The Fylde

The Fylde (/ˈfld/) is a coastal plain in western Lancashire, England. It is roughly a 13-mile-long (21-kilometre) square-shaped peninsula, bounded by Morecambe Bay to the north, the Ribble estuary to the south, the Irish Sea to the west, and the foot of the Bowland hills to the east which approximates to a section of the M6 motorway and West Coast Main Line.[1]

GeographyEdit

It is a flat, alluvial plain; parts of which have deposits of and were once dug for peat, and it is the western part of an area formerly known as Amounderness. The River Wyre meanders across the Fylde from Garstang on the eastern edge, westwards towards Poulton and then northwards to the sea at Fleetwood. The area north and east of the tidal Wyre, known as Over Wyre, is the more rural side of the river. The Fylde is roughly trisected by the M55 motorway and A586 road.

The west coast is almost entirely urban, containing the towns of Fleetwood, Cleveleys, Blackpool, St Annes and Lytham; with Thornton, Carleton and Poulton-le-Fylde not far inland. This area forms the Blackpool Urban Area. The central southern part of the Fylde includes the smaller towns of Kirkham and Wesham. The rest of the Fylde is rural, containing villages that include Freckleton, Warton, Wrea Green, Great Eccleston, Hambleton, Knott End and Pilling.

GeologyEdit

The Fylde is underlain by sedimentary bedrock of Triassic age though it is everywhere concealed by a thick cover of superficial deposits (exceeding 30m thickness in places) laid down during the present Quaternary period. The older rocks are the Sherwood Sandstones which ‘subcrop’ in the east. The slightly younger mudstones and siltstones of the Mercia Mudstone Group are found west of a line drawn roughly between Freckleton, St Michael's on Wyre and Preesall. The group is subdivided into formations and members; one in particular is of note, the ‘Preesall Halite member’, traditionally referred to as the Preesall Salt. It was the basis of former commercial operations in the area. Amongst others, boreholes sunk in connection with the former saltfield have provided much of the information on the bedrock of the area. The Mythop salt beds within the Mercia Mudstone succession are also conjectured to outcrop beneath the southwest corner of the Fylde.[2]

The Quaternary cover consists of glacial till deriving from the last ice age (Devensian) together with some scattered glaciofluvial deposits, mainly sand and gravel. A small drumlin field is recognised between Preesall, Thornton and Hambleton. Of more recent origin are clays, silts, sands and gravels forming both modern river floodplains and river terraces, most of which are associated with the River Wyre and its tributaries. Also post-glacial in age are the clays and silts of the broad tidal flats around Fleetwood and the Morecambe Bay coast and the Ribble estuary. Large areas of blown sand forming dune systems characterise the coastal zone north and east of Lytham St Annes whilst a thinner strip follows the north coast east from Fleetwood. Peat deposits are common in the shallow north-south valley occupied by Main Dyke just east of Blackpool and also forming the mosses in the northeast of the area.[3][4]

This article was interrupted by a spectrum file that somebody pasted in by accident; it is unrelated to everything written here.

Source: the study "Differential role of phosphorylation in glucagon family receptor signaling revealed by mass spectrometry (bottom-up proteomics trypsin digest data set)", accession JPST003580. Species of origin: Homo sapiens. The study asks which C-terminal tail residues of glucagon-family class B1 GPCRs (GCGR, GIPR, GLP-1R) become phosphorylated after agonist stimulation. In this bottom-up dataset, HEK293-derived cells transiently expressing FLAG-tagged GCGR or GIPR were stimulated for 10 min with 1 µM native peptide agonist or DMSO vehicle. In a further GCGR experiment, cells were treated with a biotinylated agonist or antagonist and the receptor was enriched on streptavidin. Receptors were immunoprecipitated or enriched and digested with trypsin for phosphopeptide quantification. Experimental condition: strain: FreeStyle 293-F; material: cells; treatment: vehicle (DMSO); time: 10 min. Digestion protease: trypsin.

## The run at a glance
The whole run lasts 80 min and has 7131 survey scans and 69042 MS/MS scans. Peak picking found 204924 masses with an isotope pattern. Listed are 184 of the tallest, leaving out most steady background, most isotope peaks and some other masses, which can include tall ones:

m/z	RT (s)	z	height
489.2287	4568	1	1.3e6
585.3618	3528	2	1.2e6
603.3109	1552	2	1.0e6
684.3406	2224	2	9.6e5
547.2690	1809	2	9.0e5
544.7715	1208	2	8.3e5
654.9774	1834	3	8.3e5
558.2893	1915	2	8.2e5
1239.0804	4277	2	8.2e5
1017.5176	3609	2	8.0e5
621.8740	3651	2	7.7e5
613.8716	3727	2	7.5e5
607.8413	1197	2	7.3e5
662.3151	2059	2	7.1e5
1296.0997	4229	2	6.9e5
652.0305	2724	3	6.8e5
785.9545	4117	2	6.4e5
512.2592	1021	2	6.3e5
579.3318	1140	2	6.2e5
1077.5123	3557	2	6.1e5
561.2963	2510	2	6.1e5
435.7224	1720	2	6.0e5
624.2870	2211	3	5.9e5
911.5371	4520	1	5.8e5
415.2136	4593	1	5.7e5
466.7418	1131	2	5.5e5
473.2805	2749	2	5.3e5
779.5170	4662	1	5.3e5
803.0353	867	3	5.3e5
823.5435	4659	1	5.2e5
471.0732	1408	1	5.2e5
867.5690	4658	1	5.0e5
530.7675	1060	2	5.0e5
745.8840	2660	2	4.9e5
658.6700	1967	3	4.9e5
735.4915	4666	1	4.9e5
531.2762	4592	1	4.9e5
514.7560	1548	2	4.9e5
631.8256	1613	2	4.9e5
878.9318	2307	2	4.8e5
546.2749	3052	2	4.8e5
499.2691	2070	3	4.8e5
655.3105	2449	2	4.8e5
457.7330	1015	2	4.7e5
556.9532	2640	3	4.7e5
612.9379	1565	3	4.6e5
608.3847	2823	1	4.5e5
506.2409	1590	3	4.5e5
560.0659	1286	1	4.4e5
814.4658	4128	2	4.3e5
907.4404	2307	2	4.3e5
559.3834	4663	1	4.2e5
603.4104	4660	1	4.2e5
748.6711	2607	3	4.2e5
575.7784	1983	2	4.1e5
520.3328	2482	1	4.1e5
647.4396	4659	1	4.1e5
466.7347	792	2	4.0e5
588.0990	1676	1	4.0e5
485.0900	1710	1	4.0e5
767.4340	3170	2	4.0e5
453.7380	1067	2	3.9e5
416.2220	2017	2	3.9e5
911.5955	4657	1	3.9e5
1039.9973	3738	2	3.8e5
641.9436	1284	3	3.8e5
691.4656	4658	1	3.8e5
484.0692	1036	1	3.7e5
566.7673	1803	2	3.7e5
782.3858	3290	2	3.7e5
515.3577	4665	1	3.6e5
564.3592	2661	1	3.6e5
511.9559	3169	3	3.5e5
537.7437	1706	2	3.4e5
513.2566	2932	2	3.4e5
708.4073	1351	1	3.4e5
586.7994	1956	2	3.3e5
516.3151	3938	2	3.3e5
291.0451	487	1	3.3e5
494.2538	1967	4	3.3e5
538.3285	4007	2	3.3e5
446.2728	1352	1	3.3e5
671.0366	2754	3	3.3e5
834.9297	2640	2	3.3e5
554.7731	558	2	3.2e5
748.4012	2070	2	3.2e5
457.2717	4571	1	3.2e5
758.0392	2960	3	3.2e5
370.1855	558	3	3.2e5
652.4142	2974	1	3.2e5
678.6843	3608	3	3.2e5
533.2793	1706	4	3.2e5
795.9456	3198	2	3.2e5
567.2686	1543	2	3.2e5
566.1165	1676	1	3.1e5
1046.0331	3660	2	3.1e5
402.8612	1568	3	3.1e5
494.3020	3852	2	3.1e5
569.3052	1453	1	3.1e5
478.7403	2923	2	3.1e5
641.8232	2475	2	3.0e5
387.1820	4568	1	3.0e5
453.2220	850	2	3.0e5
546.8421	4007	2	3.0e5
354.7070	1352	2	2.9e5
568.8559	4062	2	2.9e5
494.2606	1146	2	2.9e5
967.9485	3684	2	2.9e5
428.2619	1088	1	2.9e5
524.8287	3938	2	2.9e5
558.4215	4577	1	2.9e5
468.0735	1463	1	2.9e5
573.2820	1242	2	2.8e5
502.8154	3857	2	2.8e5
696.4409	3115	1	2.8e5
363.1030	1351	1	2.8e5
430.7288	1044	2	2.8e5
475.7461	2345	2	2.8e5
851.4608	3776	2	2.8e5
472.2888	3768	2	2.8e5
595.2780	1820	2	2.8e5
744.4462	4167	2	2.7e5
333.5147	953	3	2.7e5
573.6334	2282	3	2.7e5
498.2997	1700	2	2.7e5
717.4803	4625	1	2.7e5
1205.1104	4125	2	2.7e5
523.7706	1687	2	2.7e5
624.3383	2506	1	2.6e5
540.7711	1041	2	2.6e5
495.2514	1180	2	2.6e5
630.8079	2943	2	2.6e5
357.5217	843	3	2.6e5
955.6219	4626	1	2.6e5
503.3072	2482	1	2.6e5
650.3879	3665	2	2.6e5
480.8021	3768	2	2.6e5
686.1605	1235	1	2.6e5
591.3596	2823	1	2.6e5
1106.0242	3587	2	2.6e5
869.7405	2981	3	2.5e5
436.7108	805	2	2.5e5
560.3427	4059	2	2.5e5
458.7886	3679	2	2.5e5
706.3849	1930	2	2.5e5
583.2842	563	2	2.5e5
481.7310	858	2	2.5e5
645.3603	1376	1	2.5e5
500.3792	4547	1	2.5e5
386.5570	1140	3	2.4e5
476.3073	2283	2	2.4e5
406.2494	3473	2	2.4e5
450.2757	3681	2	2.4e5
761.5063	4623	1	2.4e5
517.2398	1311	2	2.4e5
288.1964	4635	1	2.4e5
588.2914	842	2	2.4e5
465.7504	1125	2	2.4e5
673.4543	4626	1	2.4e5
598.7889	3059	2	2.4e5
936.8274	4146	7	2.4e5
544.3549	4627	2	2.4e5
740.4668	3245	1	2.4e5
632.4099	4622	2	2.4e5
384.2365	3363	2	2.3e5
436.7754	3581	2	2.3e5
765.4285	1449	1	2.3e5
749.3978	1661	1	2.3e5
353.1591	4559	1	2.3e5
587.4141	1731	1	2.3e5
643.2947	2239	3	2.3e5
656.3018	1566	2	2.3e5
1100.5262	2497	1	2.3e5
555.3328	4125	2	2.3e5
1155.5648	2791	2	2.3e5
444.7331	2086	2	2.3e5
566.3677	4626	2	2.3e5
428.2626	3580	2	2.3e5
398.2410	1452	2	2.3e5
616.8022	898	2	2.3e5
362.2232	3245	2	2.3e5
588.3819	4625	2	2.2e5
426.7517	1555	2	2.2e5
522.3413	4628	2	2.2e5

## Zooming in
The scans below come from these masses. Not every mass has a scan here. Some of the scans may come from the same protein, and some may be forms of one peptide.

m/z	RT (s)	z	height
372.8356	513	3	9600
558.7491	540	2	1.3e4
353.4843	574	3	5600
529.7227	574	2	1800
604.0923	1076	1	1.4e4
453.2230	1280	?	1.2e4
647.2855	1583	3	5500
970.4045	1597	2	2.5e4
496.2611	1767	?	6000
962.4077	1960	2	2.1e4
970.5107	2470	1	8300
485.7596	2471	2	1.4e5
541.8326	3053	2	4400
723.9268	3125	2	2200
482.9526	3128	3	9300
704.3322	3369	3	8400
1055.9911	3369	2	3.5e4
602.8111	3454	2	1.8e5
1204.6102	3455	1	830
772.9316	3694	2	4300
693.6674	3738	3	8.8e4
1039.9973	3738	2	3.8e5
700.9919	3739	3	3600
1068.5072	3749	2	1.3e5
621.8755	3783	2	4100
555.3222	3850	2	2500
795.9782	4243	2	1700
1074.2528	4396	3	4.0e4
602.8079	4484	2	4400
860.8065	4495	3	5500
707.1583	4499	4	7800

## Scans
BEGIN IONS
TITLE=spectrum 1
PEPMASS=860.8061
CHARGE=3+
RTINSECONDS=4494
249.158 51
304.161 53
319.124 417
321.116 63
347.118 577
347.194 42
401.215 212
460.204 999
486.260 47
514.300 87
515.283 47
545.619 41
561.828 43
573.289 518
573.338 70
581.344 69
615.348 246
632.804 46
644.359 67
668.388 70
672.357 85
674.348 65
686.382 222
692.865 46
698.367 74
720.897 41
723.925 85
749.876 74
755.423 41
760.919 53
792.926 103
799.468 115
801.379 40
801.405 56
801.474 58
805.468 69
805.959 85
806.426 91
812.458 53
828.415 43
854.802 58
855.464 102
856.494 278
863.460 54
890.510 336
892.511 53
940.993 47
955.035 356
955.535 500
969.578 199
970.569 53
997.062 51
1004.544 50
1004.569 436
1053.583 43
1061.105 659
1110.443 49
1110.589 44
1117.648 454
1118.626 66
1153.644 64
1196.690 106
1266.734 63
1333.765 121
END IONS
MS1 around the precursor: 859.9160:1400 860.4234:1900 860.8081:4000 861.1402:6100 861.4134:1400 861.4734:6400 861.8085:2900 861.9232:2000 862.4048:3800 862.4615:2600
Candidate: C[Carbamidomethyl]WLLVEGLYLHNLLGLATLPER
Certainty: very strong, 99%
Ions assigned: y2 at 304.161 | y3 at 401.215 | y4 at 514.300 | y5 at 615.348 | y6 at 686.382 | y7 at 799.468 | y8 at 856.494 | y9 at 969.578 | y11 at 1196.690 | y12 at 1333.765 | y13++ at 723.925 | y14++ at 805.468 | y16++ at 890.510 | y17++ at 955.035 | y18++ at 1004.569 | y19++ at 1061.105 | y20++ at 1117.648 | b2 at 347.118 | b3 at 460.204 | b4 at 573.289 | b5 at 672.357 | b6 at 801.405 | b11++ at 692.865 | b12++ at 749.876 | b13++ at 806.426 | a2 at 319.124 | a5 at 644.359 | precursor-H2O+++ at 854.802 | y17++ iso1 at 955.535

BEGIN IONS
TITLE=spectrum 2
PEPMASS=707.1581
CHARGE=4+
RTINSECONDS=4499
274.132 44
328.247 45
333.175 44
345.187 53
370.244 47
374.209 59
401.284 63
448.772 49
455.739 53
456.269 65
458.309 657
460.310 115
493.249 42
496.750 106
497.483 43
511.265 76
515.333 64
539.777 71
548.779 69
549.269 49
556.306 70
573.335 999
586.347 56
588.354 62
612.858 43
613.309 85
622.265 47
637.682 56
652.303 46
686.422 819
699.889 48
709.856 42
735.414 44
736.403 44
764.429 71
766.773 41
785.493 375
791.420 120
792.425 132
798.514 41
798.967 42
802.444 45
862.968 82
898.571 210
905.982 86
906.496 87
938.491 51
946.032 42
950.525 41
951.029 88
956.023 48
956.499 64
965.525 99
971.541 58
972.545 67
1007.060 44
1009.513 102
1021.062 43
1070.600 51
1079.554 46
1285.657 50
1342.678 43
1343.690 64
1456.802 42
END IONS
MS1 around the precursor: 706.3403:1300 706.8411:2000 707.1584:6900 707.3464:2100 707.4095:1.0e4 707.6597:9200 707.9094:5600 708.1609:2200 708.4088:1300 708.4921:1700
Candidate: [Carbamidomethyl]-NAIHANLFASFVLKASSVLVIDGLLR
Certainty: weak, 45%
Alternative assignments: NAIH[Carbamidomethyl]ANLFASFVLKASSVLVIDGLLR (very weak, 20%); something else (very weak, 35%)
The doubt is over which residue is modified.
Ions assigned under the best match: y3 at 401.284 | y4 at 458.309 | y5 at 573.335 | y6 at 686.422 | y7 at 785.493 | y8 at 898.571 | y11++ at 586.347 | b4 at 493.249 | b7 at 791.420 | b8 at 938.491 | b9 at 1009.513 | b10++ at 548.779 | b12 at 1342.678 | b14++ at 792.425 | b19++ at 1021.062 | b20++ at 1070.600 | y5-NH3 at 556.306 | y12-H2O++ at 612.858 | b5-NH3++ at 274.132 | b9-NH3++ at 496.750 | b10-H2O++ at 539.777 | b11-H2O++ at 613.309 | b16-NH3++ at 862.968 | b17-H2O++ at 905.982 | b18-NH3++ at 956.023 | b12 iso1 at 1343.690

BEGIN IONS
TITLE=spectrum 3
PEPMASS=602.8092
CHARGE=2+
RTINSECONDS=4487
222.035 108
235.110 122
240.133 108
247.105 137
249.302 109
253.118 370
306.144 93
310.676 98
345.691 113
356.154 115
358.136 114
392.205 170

GovernanceEdit

 
The Borough of Fylde
 
FY postcode area

The Borough of Fylde is a local government area covering the south of the Fylde plain. The rest is covered by the boroughs of Wyre and Blackpool to the north and west respectively. The local justice area covering all of the Fylde is called Fylde Coast.

The FY postcode area, whose letters refer to the Fylde, covers its western half — the eastern half is in the PR postcode area.

See alsoEdit

ReferencesEdit

  1. ^ Harvey, A. M. (1997), "Fluvial geomorphology of north-west England", Fluvial Geomorphology of Great Britain, Springer Netherlands, pp. 173–200, doi:10.1007/978-94-011-5816-9_4, ISBN 9789401064569
  2. ^ "British Geological Survey 1:50000 Series, England and Wales sheet 74 Southport, Solid and Drift geology". Maps Portal. British Geological Survey. Retrieved 5 July 2020.
  3. ^ "GeoIndex Onshore". British Geological Survey. Retrieved 5 July 2020.
  4. ^ "Geological Survey of Great Britain (England and Wales), Blackpool, Sheet 66, 1:50000 Series, Solid and Drift Edition with Bouguer anomalies". Maps Portal. British Geological Survey. Retrieved 5 July 2020.

External linksEdit

Coordinates: 53°50′13″N 2°51′40″W / 53.837°N 2.861°W / 53.837; -2.861